Have you seen videos of Adele’s concert but the people are replaced with gummy bears? If you have, you might be familiar with TikTok videos.
Yes, these videos are goofy and are most likely some cheap-production. But jokes aside, TikTok could do way more than that. TikTok’s AI-powered algorithm has a transformative effect on short video app industry. It changes the way people engage in video consumption. More importantly, TikTok’s AI capability opened the gate for a new wave of digital marketing.
But first, let us have an understanding of this “notorious” short video app which has been appearing all over the internet recently.
What is TikTok?
TikTok is a short video app whereon users can film, edit, and share videos up to 15 seconds. Its appeal to users lies in its accessibility, the simple interface, and plentiful features that indulge amateur’s creativity. TikTok provides countless filters, music, and sound clips to enhance the diversity of contents. From lip-syncing performance to improvisation, there are all kinds of videos on TikTok.
Bytedance, a Chinese company founded in 2012 by Zhang Yiming, a former Microsoft engineer, started out by offering users personalized lists of news headlines (Barrett, 2019). ByteDance successively released products related to news and entertainment, and in 2016, the company launched Douyin in China featuring short-video-sharing (Barrett, 2019). AI-learning technology is the prioritised objective of ByteDance, and Douyin is one of the few products proved successful (Fannin, 2019). Douyin’s algorithm is powered by AI. The app collects user data to directly deliver contents on user feeds based on their preferences.
Eager to expand into global markets, TikTok’s launch began with ByteDance’s acquisition of Musical.ly in 2017 (Lee, 2018). Musical.ly was a short video app that allows users to create and share lip-sync videos. TikTok leveraged Musical.ly’s concept and integrated it with Douyin, The app started growing rapidly in the global markets, and it proved successful as it became the most downloaded app on Appstore in 2018 (Chen, 2018).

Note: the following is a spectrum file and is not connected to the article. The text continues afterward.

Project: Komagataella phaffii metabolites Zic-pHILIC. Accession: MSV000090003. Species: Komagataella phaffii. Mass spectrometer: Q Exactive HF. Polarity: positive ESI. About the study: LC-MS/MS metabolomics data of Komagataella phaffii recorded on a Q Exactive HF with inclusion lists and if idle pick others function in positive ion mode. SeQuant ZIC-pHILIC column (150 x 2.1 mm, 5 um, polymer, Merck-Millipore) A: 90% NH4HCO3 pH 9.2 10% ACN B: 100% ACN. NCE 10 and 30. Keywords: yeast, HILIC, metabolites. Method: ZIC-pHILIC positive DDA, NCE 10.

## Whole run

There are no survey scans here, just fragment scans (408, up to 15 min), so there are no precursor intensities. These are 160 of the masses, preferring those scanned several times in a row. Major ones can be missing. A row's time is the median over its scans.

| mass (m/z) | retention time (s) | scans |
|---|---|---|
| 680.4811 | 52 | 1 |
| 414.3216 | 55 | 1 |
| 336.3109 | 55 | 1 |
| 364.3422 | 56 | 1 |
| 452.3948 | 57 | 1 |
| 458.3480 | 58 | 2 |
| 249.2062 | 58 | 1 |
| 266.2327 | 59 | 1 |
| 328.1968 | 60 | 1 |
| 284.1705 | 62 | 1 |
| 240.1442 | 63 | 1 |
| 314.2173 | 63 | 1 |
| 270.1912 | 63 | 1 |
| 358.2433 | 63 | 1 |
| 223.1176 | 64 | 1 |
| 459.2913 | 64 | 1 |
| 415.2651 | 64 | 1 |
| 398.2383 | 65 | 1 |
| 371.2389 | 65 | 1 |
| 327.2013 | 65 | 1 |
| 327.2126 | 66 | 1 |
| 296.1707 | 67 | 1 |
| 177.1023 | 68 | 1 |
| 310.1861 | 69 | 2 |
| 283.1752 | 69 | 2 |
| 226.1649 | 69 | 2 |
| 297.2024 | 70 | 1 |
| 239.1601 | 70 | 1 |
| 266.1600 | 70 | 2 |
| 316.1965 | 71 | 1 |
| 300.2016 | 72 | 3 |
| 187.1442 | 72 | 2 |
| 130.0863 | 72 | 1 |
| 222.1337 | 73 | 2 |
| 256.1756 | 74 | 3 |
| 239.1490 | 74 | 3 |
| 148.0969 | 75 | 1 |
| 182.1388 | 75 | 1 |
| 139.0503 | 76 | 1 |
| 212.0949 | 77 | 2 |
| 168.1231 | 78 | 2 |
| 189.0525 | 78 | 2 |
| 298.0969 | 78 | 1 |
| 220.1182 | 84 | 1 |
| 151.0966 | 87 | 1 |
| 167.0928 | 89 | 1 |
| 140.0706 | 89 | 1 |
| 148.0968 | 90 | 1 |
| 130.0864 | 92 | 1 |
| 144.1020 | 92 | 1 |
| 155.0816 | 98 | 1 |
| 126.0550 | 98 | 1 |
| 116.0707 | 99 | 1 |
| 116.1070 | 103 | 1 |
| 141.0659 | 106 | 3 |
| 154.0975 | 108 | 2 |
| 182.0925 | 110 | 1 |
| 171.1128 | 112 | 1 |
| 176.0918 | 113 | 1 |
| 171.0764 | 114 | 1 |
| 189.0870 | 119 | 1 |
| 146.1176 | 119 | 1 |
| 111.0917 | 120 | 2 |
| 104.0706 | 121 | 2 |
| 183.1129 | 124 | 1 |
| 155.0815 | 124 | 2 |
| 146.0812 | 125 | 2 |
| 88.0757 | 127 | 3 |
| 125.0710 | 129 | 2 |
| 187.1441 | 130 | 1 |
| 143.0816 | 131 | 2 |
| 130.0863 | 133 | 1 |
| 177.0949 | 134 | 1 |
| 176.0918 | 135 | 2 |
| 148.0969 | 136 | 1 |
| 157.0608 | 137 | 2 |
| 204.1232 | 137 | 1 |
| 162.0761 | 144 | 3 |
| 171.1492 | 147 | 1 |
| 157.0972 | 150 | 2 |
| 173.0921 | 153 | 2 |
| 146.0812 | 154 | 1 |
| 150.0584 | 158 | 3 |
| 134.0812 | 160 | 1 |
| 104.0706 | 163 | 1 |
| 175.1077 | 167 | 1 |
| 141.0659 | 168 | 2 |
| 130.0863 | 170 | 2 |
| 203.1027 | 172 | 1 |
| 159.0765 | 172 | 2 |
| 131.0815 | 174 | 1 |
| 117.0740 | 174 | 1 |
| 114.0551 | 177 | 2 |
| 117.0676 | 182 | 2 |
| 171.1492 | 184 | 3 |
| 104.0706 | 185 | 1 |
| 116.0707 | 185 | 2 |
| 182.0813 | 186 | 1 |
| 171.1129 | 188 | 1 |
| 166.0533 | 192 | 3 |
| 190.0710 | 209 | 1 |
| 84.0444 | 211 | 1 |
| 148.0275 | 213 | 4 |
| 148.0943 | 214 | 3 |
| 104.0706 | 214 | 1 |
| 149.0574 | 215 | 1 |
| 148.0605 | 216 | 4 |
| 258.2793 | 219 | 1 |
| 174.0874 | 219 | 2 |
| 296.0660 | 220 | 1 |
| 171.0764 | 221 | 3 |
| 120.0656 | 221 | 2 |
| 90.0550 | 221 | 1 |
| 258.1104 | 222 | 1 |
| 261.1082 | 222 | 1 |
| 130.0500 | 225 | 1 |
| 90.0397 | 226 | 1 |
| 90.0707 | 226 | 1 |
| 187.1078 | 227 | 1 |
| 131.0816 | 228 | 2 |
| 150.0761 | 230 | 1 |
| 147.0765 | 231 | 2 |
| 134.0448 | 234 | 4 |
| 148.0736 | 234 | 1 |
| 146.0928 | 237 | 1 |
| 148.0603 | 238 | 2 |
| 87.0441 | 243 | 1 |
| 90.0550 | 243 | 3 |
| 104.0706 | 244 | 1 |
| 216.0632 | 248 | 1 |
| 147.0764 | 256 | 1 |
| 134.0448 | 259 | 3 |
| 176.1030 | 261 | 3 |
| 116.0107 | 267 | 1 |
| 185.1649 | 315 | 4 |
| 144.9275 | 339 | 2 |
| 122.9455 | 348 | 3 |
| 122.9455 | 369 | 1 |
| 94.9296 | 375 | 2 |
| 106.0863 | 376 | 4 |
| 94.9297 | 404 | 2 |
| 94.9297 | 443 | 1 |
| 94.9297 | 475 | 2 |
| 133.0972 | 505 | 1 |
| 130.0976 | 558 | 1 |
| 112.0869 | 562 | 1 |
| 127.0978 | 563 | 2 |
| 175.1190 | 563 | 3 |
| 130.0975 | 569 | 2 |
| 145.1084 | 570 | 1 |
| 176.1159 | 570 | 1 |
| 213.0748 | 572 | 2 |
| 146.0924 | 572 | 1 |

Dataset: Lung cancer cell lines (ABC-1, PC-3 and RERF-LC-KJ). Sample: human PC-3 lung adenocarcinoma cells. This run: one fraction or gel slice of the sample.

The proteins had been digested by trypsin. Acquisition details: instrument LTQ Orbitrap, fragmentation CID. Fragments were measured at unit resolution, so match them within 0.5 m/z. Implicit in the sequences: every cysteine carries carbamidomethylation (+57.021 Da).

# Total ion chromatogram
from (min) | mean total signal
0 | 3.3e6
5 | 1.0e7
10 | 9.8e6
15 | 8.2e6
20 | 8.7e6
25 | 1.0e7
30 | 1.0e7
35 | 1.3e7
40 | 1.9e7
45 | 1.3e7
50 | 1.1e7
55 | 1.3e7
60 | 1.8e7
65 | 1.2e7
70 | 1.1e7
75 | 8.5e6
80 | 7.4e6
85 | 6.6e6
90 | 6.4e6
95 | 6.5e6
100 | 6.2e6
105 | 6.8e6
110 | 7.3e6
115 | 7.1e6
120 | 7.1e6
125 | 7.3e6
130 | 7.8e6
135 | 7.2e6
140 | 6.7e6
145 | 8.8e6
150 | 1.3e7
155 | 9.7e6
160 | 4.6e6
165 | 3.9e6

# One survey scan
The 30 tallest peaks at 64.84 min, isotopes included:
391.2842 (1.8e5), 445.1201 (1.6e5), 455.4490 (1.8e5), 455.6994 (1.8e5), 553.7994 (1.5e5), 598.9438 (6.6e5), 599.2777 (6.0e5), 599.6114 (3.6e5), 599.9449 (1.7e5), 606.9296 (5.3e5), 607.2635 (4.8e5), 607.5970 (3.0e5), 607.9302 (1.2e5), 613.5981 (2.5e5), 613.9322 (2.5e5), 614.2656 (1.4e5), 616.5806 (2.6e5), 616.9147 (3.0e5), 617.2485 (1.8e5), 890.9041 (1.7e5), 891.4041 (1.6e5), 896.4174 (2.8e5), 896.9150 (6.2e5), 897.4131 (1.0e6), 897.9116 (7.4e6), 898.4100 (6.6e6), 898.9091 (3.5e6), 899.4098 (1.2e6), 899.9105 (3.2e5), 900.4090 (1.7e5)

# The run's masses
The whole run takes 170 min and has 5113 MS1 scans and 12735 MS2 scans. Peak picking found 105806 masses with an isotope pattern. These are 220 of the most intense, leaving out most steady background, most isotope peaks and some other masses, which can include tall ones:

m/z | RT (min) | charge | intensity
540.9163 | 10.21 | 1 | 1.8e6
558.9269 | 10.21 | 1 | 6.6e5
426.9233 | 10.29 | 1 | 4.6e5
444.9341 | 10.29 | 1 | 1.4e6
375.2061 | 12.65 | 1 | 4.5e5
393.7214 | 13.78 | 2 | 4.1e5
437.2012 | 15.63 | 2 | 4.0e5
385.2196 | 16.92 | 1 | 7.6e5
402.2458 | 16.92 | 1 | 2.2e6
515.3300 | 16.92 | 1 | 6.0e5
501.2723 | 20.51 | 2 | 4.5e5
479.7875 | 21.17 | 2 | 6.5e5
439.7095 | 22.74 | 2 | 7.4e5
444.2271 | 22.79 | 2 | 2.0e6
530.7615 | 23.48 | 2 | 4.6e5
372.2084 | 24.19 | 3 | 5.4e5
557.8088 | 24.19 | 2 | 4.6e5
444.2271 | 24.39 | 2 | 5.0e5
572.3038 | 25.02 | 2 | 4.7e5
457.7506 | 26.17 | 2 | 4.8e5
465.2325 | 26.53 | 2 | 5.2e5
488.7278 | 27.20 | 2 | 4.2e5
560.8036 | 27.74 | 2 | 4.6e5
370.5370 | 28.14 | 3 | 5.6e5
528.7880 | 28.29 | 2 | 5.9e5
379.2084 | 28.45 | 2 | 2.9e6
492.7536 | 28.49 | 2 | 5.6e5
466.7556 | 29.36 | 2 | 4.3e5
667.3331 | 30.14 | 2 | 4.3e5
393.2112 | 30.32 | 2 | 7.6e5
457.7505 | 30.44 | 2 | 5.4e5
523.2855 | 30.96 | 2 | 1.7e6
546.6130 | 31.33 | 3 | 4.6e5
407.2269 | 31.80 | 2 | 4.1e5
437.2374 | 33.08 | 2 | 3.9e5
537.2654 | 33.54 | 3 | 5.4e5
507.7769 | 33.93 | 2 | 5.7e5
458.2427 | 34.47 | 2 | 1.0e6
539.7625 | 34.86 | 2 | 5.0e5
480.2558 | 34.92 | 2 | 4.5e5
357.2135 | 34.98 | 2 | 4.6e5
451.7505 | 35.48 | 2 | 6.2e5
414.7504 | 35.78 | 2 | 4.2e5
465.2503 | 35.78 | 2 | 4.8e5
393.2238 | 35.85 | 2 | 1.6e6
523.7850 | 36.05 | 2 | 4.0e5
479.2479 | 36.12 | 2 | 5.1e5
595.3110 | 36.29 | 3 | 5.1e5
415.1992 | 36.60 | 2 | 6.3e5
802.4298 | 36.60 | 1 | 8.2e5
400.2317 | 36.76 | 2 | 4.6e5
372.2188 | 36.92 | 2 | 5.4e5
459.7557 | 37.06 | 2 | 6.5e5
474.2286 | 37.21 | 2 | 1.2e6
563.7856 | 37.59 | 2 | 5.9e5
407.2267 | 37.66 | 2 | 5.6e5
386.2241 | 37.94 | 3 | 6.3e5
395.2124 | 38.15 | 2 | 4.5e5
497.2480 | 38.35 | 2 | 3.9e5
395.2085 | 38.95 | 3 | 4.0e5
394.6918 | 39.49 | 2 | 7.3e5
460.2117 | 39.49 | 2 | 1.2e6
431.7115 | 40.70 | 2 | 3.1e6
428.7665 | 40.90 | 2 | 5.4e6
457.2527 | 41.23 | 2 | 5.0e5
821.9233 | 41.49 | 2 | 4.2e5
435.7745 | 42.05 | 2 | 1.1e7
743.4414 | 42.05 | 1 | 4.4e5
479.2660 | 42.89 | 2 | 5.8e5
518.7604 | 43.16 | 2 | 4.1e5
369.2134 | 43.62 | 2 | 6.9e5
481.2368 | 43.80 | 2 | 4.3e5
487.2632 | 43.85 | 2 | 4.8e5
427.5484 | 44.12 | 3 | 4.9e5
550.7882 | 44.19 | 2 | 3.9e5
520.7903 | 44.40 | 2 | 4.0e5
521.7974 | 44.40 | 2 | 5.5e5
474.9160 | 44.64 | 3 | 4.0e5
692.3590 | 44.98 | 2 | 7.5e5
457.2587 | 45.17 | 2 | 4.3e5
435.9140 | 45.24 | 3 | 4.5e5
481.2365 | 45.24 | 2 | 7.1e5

Most downloaded apps on Apple App Store, H1 2018
Today, TikTok continues to flourish in the short video app industry, though the future is uncertain.
Business Model – TikTok’s money earning logic
It has been about two years since TikTok was released, and there are already 500 million monthly active users on TikTok (Datareportal, 2019). However, the app itself has not shown a sign of monetisation on the app, yet. TikTok’s identical twin, Douyin, on the other hand, allows companies to advertise on the app.
On its website, Douyin demonstrated several mechanisms for digital advertisements:
- Display advertisement once Douyin launches. The advertisement can be either static or dynamic.
- Display advertisement in the “For You” feed.
- Create hashtag challenges to attract users’ engagement.
- Enterprise authentication allowing companies to perform closed-loop marketing.
Examples of Advertisements on Douyin